“David and Rosemary Verey made a garden here for their pleasure” is the simple statement on a carved oval, set in the Doric temple at Barnsley House in Gloucestershire. Their garden was made for themselves, but because they were well-connected and gregarious people, its renown spread and it was soon shared by many, with tens of thousands of visitors a year during the lifetime of garden designer Rosemary Verey.
Mrs. Verey’s Barnsley House has been a boutique hotel for almost a decade, but it is the force of her personality and her celebrated planting style which gives the place atmosphere.
Photographs by Kendra Wilson for Gardenista.
Above: Yew and box topiary are integral to the Verey style.
Above: The octagonal pond in an enclosed garden by the temple. This is a more relaxed area away from the main paths and hedges.
Above: The Herb Garden was celebrated in its day but herbs are now gathered from the Potager and the vegetable beds behind the house. This box lattice now houses scented pelargoniums.
Above: As the Head Gardener Richard Gatenby notes, the most innovative gardens have been created often by keen amateurs. Like Margery Fish at East Lambrook Manor and Lawrence Johnston at Hidcote, the garden owner was the garden designer. It was purely personal, with no regard to horticultural “rules.” The famous laburnum walk (above) is out of season but looks intriguing all year round. The laburnum trees may not be trained the way a graduate from Kew would do it and the trees, which were a 25th anniversary present to the Vereys, have their own quirks. They now have to be very carefully thinned and treated as individuals.
Above: Wisteria grows up around the laburnum. Fortunately they are both from the same family (Fabaceae) and can be spur-pruned together.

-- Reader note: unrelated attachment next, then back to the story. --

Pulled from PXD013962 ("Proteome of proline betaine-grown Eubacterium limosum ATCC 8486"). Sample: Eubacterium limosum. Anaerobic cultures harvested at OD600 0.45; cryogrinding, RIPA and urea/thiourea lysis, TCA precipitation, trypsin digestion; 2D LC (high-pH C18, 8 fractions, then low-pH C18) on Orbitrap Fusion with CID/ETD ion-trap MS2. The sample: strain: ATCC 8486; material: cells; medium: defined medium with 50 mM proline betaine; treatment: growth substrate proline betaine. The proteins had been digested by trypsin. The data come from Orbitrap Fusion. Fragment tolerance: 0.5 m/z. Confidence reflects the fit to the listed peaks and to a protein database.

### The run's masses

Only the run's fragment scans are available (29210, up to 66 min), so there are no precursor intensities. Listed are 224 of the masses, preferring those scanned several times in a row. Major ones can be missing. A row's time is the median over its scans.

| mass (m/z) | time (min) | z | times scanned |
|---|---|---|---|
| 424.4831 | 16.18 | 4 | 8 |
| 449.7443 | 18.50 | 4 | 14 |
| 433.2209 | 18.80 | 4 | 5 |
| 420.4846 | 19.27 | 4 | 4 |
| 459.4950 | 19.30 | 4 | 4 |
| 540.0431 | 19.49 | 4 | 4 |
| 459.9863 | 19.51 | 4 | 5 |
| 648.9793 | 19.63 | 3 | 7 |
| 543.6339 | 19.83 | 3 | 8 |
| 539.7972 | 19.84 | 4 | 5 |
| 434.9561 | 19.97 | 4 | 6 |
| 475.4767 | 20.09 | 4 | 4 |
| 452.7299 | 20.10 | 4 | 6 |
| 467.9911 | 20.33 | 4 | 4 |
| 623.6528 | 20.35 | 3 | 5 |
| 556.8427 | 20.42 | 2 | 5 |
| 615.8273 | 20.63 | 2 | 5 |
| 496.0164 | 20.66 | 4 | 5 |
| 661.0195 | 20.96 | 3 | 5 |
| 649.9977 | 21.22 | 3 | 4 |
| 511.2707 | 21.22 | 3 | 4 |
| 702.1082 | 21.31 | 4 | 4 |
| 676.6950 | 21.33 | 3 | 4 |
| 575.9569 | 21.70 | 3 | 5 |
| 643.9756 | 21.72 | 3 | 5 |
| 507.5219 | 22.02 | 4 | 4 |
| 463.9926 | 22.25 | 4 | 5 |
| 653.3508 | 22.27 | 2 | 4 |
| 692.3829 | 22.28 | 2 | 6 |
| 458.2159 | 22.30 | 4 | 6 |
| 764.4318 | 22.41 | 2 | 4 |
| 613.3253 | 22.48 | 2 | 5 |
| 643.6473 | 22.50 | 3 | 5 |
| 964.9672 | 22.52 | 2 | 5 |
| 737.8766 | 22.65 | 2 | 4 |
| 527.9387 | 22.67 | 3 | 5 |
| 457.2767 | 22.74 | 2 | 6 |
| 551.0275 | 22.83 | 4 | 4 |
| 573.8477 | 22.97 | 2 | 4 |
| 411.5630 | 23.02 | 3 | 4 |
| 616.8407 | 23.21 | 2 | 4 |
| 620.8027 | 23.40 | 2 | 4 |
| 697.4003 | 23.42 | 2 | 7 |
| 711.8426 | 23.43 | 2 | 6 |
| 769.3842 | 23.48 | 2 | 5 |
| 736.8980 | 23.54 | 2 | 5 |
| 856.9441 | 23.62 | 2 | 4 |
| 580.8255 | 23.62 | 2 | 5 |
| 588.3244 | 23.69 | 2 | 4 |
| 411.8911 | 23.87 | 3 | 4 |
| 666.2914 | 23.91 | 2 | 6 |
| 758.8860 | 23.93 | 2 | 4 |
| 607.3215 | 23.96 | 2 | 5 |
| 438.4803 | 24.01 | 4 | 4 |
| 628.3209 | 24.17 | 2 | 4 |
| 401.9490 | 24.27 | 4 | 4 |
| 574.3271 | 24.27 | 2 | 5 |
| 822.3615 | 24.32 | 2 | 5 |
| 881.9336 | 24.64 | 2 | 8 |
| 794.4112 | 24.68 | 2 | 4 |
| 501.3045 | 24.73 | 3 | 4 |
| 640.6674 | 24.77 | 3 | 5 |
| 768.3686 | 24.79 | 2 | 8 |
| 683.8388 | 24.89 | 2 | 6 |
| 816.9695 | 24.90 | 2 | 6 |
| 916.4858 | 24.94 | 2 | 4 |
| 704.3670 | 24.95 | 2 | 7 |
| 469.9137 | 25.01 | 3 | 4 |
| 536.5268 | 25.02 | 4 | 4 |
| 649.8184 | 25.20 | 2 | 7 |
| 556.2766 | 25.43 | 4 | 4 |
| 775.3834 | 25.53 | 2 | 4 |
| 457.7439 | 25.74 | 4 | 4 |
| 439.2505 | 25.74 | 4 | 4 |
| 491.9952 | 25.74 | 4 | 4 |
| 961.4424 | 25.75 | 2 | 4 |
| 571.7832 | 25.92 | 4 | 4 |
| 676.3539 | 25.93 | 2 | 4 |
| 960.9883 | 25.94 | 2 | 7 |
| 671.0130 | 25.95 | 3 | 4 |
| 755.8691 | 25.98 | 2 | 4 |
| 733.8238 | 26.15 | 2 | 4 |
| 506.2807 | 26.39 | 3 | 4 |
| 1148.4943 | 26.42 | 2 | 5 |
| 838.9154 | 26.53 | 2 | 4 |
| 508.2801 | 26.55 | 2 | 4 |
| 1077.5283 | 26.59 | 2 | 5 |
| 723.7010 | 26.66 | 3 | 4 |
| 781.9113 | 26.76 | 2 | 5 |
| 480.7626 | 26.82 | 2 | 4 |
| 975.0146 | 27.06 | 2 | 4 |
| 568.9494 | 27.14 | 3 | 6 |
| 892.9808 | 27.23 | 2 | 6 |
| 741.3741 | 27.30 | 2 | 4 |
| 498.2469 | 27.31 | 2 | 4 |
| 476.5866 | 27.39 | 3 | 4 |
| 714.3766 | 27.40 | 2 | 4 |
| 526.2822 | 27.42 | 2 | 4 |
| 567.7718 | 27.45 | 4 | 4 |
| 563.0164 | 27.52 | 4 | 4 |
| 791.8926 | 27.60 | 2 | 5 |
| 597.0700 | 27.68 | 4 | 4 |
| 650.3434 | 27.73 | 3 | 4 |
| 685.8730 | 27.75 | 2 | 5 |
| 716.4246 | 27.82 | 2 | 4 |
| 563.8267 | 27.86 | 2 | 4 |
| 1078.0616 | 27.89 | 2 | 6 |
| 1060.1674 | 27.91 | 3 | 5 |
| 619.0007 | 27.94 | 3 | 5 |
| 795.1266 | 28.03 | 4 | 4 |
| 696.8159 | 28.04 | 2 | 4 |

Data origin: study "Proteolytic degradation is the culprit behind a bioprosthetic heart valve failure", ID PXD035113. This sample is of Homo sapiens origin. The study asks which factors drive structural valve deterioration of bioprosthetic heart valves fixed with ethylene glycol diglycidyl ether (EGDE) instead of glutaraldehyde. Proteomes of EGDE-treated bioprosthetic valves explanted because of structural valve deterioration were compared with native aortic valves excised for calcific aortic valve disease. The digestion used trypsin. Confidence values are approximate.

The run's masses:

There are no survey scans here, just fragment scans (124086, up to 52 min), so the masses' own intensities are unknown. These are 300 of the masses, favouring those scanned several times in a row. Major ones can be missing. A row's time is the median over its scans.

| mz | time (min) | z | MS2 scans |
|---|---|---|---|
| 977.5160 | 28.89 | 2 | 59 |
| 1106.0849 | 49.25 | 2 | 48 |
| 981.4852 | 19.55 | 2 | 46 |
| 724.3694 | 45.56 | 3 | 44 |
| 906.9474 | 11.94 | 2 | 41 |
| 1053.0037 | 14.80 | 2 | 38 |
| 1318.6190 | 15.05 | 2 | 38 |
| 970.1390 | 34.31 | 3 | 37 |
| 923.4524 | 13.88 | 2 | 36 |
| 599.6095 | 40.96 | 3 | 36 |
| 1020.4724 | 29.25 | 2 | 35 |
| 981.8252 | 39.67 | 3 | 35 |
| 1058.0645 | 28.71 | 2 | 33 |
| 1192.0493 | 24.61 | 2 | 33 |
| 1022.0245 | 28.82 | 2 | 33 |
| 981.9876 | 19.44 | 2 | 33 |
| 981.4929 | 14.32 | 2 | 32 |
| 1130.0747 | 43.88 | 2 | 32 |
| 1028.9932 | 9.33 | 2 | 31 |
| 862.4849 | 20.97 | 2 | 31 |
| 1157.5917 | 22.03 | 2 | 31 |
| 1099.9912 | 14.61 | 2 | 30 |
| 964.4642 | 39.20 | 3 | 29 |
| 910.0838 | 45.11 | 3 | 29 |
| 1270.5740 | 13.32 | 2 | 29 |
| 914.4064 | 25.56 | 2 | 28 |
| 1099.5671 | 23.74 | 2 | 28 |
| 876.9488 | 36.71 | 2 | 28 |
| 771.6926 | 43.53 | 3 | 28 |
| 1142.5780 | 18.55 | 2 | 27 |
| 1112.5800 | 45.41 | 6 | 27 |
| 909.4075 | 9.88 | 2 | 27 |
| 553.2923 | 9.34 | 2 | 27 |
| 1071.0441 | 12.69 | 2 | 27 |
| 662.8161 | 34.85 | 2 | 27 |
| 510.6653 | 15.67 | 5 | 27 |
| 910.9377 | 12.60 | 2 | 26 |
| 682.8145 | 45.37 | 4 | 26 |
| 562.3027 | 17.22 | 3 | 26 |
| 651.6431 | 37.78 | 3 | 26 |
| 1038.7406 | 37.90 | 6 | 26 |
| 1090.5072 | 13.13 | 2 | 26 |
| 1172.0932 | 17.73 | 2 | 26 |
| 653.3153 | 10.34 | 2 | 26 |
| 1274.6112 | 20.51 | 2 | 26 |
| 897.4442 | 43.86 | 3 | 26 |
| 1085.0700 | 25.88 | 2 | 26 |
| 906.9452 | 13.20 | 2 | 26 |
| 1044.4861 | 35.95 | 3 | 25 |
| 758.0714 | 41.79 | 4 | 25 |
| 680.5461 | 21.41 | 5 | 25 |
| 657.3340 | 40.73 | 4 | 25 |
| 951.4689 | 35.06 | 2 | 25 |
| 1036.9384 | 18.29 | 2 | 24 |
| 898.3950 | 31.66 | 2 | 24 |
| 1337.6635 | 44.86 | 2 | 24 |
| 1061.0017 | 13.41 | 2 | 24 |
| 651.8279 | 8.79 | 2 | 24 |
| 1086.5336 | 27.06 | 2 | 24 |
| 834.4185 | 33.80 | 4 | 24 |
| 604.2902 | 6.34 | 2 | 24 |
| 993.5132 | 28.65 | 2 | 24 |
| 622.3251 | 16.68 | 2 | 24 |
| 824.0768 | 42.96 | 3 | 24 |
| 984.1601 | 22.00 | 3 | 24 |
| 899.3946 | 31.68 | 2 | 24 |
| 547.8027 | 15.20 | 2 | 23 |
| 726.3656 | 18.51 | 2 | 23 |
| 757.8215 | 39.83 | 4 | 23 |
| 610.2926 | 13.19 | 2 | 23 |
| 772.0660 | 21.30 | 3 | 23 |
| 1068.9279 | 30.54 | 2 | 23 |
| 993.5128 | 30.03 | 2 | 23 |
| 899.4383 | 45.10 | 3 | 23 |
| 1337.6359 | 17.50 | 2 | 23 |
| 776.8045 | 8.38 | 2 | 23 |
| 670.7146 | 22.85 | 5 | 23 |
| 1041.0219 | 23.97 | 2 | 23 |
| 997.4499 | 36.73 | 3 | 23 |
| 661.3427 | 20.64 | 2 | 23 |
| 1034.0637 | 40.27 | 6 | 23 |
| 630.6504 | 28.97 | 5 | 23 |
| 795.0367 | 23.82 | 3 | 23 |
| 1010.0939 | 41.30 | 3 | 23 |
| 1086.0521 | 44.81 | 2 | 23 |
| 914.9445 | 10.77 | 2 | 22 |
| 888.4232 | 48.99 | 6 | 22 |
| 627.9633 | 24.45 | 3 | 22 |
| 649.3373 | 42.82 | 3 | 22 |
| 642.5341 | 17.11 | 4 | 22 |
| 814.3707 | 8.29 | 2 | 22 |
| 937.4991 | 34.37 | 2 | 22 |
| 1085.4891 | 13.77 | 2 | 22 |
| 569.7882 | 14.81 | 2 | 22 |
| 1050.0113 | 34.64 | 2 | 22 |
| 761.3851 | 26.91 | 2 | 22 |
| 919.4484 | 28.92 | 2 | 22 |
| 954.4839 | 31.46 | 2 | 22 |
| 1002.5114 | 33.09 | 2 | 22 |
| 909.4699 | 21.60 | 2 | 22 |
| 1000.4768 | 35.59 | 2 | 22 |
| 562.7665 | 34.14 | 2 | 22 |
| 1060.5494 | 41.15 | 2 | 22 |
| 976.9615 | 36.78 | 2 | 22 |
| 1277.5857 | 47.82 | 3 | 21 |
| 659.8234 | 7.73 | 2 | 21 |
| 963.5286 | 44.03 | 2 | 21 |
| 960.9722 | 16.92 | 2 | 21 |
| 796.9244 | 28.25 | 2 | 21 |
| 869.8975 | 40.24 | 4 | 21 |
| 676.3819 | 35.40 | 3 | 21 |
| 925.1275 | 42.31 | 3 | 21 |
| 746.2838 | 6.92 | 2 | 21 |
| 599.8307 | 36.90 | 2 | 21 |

Above: A late David Austin rose, Golden Celebration, at the front of the house brings out the warm hues of the Cotswold dry stone wall behind it.
Above: Even trees present hedging opportunities. Box circles and squares surround cyclamen hederifolium.
Above: “Mrs. Verey pulled things together in an original way,” explains the Head Gardener, who has been at Barnsley since Verey’s time. “She wanted a pleasant place to spend time in, growing vegetables.” Hence the Potager, above. The Vereys did a lot of garden visiting and were very happy to adapt ideas to a smaller scale at home. The Potager was based on plantings at Villandry in the French Loire Valley and also the writings of William Lawson in the 17th century, who advised “comely borders with herbs.”
Above: A classic Verey planting, combining complementary colors with contrasting form, is perfect for a decorative vegetable garden. Shown here: garlic chives with variegated strawberries.
Above: Others see beauty in lines of vegetables, and are gratified by the huge increase in productivity. The field behind the lane at the back of the house is home to the vegetable plot which supplies the hotel restaurant. The land is gently ridge-and-furrowed, a style of farming left over from Saxon times.
Above: One of Verey’s most interesting books is A Countrywoman’s Notes, published in 1989. It discusses her biggest influence: the English countryside. Prince Charles wrote the Foreword: “She talks of Herb Robert (that very nice weed), of June strawberries, roses and peas, of the melancholy of February and the thrill of Spring, the hell of ground elder and the heaven of her chicken run and manages to make you feel extremely un-guilty that you have not pruned your plum tree.” Herb Robert (above) grows all around Barnsley, springing up from cracks in walls and paving.
Above: The garden gate at the back of Barnsley House, which connects the garden to the Potager, across an unpaved lane.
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